Municipality keen on desalination plant

PREMIUM

The political leadership in Nelson Mandela Bay is pushing for the construction of a desalination plant to help augment the city’s water resources.
Infrastructure and engineering portfolio head Andile Lungisa said on Tuesday he would lobby water and sanitation minister Gugile Nkwinti to speed up the project that could possibly solve the water woes of the city.
Lungisa said construction of the plant was long overdue.
The project, when first mooted years ago, was abandoned due to the exorbitant costs associated with ensuring its success.
The construction of a desalination plant through a privatepublic partnership with Marina Salt and South African Breweries (SAB) was later again mooted by the DA led-administration.
Asked how the municipality would fund this, Lungisa said it would look at a combination of funding models, including government and private investors.
Municipal spokesperson Mthubanzi Mniki said the private-public partnership with Marina and SAB was in the evaluation stages with all parties looking at the legalities and tender processes.
Lungisa said: “We have a challenge when it comes to water. As we speak, we are not out of the drought. The issue of climate change has really affected our city.
“Now we must have what we term a long-term solution, and one of the aspects is to be able to use sea water. We will never easily finish sea water,” Lungisa said. He said they would call for expressions of interests and proposals for the project in the next two weeks. “We want to see what will be the best model for the city.
“We are not going to work long.”
Lungisa said the construction of a desalination plant would benefit other nearby municipalities, including Makana, Port Alfred and Kouga, among others.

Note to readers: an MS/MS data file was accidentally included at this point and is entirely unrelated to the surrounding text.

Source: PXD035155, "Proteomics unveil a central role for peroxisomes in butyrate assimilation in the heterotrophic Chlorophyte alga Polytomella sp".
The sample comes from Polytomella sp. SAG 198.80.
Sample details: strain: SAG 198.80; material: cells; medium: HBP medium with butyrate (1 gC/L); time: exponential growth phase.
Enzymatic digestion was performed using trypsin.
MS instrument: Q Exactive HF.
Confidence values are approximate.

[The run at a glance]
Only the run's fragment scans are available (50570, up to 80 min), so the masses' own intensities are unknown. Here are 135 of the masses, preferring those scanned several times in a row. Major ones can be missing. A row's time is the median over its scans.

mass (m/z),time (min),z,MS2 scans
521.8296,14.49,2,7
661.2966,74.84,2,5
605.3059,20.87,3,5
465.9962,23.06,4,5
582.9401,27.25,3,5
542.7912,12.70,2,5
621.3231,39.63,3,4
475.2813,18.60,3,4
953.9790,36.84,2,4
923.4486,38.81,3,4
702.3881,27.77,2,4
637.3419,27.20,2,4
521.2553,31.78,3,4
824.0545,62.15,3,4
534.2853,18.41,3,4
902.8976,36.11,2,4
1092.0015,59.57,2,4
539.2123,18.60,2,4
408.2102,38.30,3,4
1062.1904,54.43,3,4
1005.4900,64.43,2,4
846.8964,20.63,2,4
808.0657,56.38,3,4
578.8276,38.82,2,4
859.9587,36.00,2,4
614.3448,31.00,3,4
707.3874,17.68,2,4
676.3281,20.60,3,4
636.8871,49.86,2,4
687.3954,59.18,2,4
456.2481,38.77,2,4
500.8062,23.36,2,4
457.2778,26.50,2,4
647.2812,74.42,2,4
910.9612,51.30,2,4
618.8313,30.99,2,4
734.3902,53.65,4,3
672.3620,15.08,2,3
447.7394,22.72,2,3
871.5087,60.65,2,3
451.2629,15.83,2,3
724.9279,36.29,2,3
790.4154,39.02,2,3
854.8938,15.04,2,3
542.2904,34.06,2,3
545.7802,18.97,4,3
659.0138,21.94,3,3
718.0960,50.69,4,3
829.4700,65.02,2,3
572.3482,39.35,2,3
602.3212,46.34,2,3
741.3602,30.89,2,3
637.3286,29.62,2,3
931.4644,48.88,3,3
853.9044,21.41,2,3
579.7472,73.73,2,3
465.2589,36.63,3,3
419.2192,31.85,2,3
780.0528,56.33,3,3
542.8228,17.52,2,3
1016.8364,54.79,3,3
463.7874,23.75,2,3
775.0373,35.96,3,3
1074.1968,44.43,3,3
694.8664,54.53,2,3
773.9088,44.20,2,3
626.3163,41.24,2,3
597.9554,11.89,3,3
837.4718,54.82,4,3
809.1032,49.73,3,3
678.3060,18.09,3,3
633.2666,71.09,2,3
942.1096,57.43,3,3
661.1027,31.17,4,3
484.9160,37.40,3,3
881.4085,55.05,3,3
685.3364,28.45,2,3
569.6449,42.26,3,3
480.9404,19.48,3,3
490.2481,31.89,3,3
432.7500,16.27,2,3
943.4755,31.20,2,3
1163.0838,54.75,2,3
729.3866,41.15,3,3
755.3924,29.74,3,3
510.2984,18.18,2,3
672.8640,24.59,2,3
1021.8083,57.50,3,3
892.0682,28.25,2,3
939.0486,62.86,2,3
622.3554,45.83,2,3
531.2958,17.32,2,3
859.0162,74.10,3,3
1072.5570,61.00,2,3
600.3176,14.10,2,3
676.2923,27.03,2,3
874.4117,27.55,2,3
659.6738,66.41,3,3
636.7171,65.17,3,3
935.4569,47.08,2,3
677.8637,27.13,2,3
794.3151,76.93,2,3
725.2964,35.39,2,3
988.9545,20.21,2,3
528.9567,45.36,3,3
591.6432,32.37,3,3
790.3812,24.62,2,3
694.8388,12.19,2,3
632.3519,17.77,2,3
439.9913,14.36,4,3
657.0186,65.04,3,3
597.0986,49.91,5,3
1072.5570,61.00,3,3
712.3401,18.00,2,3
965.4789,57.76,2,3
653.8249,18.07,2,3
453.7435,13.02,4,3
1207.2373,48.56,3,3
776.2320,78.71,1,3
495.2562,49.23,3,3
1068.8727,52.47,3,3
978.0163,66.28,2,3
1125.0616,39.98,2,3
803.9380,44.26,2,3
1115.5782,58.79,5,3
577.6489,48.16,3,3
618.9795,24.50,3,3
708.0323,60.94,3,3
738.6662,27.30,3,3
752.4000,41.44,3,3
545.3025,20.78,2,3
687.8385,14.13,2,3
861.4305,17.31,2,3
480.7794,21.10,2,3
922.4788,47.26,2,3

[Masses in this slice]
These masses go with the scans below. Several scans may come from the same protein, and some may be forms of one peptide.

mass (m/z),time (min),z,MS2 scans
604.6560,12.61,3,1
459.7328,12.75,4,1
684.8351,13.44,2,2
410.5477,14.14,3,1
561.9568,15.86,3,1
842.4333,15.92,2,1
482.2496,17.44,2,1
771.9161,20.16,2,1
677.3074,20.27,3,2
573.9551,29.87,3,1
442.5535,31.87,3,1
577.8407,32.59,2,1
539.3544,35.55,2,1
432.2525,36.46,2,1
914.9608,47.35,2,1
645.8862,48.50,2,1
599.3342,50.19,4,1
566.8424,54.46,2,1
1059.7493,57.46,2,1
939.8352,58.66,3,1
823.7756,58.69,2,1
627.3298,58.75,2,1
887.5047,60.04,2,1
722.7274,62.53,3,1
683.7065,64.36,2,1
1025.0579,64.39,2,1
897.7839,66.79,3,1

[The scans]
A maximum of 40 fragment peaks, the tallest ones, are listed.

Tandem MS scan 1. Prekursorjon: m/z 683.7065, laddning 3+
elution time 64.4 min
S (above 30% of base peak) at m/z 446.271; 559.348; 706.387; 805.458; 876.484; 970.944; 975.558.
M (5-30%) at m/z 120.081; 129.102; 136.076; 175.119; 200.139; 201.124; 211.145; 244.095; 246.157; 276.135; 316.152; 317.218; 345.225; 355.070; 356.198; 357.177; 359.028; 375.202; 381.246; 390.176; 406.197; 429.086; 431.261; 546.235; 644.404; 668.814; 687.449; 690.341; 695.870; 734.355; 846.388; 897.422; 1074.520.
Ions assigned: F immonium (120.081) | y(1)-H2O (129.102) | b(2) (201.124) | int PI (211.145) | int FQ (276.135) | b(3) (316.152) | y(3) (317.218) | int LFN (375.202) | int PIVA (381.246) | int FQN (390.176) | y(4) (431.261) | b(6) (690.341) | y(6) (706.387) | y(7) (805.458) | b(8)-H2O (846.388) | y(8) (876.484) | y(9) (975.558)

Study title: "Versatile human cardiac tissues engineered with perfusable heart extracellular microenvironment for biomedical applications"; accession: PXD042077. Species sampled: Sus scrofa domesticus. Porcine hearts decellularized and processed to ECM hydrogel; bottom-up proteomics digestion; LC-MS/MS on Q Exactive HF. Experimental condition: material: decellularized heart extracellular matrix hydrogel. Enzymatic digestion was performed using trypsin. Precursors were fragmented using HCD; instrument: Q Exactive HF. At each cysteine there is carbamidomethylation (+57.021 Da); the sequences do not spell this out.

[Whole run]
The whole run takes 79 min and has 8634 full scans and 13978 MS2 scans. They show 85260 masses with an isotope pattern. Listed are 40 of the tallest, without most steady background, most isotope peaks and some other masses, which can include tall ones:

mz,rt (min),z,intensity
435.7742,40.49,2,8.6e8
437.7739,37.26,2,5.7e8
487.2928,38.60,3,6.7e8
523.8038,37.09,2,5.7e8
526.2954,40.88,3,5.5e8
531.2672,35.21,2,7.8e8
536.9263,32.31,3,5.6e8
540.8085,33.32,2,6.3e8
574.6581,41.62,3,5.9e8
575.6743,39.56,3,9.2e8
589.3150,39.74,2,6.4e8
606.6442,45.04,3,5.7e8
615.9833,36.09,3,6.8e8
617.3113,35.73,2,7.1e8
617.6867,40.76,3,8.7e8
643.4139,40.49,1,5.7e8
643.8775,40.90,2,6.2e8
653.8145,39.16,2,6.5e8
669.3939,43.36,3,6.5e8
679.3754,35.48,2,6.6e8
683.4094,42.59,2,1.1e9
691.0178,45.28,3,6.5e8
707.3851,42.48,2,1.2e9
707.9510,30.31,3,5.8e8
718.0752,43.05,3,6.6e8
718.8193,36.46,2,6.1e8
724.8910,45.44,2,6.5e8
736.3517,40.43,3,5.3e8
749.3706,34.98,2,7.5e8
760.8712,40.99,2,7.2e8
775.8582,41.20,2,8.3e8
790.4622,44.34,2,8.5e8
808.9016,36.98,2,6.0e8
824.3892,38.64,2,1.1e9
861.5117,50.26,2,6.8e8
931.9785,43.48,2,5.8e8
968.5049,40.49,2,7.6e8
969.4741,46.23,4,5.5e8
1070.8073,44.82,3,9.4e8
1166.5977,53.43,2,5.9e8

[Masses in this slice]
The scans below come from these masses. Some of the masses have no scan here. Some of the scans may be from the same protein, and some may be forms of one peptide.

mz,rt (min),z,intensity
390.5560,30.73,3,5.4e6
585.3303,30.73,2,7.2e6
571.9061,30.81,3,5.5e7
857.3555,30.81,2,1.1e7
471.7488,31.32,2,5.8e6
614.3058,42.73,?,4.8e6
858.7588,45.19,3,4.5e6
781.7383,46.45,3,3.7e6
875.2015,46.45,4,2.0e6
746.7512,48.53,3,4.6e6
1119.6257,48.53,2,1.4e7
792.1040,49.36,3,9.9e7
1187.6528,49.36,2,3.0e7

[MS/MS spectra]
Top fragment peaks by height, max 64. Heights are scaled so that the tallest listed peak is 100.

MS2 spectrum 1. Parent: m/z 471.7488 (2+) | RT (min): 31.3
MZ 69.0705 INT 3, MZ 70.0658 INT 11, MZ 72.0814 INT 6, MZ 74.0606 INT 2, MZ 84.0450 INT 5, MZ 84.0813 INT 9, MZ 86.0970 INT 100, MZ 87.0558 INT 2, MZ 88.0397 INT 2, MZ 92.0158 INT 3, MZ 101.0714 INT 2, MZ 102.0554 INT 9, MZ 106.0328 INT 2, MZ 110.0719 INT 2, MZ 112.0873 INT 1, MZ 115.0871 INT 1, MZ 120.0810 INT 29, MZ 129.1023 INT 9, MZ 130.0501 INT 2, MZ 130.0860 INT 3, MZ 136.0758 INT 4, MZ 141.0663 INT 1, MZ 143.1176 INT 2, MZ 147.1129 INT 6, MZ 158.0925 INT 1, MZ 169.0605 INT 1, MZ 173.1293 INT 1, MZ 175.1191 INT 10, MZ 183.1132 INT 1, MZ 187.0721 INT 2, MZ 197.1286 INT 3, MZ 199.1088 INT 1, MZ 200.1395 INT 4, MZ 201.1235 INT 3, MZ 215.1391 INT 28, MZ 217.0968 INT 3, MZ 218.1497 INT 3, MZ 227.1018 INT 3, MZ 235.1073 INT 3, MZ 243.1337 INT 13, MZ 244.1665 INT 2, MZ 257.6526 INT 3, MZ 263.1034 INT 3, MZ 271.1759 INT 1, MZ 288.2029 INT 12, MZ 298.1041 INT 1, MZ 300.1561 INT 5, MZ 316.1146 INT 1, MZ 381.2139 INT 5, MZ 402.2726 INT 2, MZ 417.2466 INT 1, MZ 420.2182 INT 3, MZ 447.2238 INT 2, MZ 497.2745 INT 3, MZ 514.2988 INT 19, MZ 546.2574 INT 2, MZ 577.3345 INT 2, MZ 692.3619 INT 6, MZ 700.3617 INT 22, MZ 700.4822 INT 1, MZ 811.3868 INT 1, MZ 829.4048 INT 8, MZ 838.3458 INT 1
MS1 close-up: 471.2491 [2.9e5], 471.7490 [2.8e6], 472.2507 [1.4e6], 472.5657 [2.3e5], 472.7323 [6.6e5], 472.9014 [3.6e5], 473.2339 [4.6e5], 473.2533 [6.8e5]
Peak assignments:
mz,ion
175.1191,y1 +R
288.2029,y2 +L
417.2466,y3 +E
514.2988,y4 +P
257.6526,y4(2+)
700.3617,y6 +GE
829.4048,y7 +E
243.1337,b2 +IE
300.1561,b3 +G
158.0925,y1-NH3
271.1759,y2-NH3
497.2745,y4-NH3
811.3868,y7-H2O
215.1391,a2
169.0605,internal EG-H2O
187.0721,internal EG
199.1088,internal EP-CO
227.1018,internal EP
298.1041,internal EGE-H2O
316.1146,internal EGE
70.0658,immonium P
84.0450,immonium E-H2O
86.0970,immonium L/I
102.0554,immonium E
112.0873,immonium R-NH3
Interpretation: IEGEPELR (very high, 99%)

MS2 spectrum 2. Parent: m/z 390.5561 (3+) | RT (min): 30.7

He added that such a project would not be outsourced.
“This process cannot be outsourced; it must be led by government. We can’t have this done by private companies. The municipality must lead this,” Lungisa said.
Asked if it would abandon the Marina-SAB proposal, Lungisa said it would also be considered.
“No-one is going to be blocked. All proposals will be considered, but water will never be outsourced, it cannot be in the hands of a private individual.
“We have not decided where we are going to build the plant, but there are several possibilities, including up to Jeffreys Bay,” Lungisa said.
According to him, it would be aggressive in managing the drought. “We are very worried about the drought and that is why we have taken the matter to the office of the premier,” Lungisa said.
The city’s dam levels were sitting at a combined average of 49.1% on Monday.
Infrastructure and engineering executive director Walter Shaidi said the rate at which dam levels were dropping was a cause for concern.
“At the time when the report was compiled, the average dam levels were at 51,1%
“When I checked this morning, the average dam levels had gone down to 48.8%,” Shaidi said at an infrastructure and engineering committee meeting on Tuesday.
Shaidi urged residents to continue using water sparingly.
“We have gone below 50% which means we will very soon trigger other mechanisms of restrictions.
“We encourage residents to restrict their usage to less than 15kl because if rains don’t come, the levels are going to drop even further,” Shaidi said...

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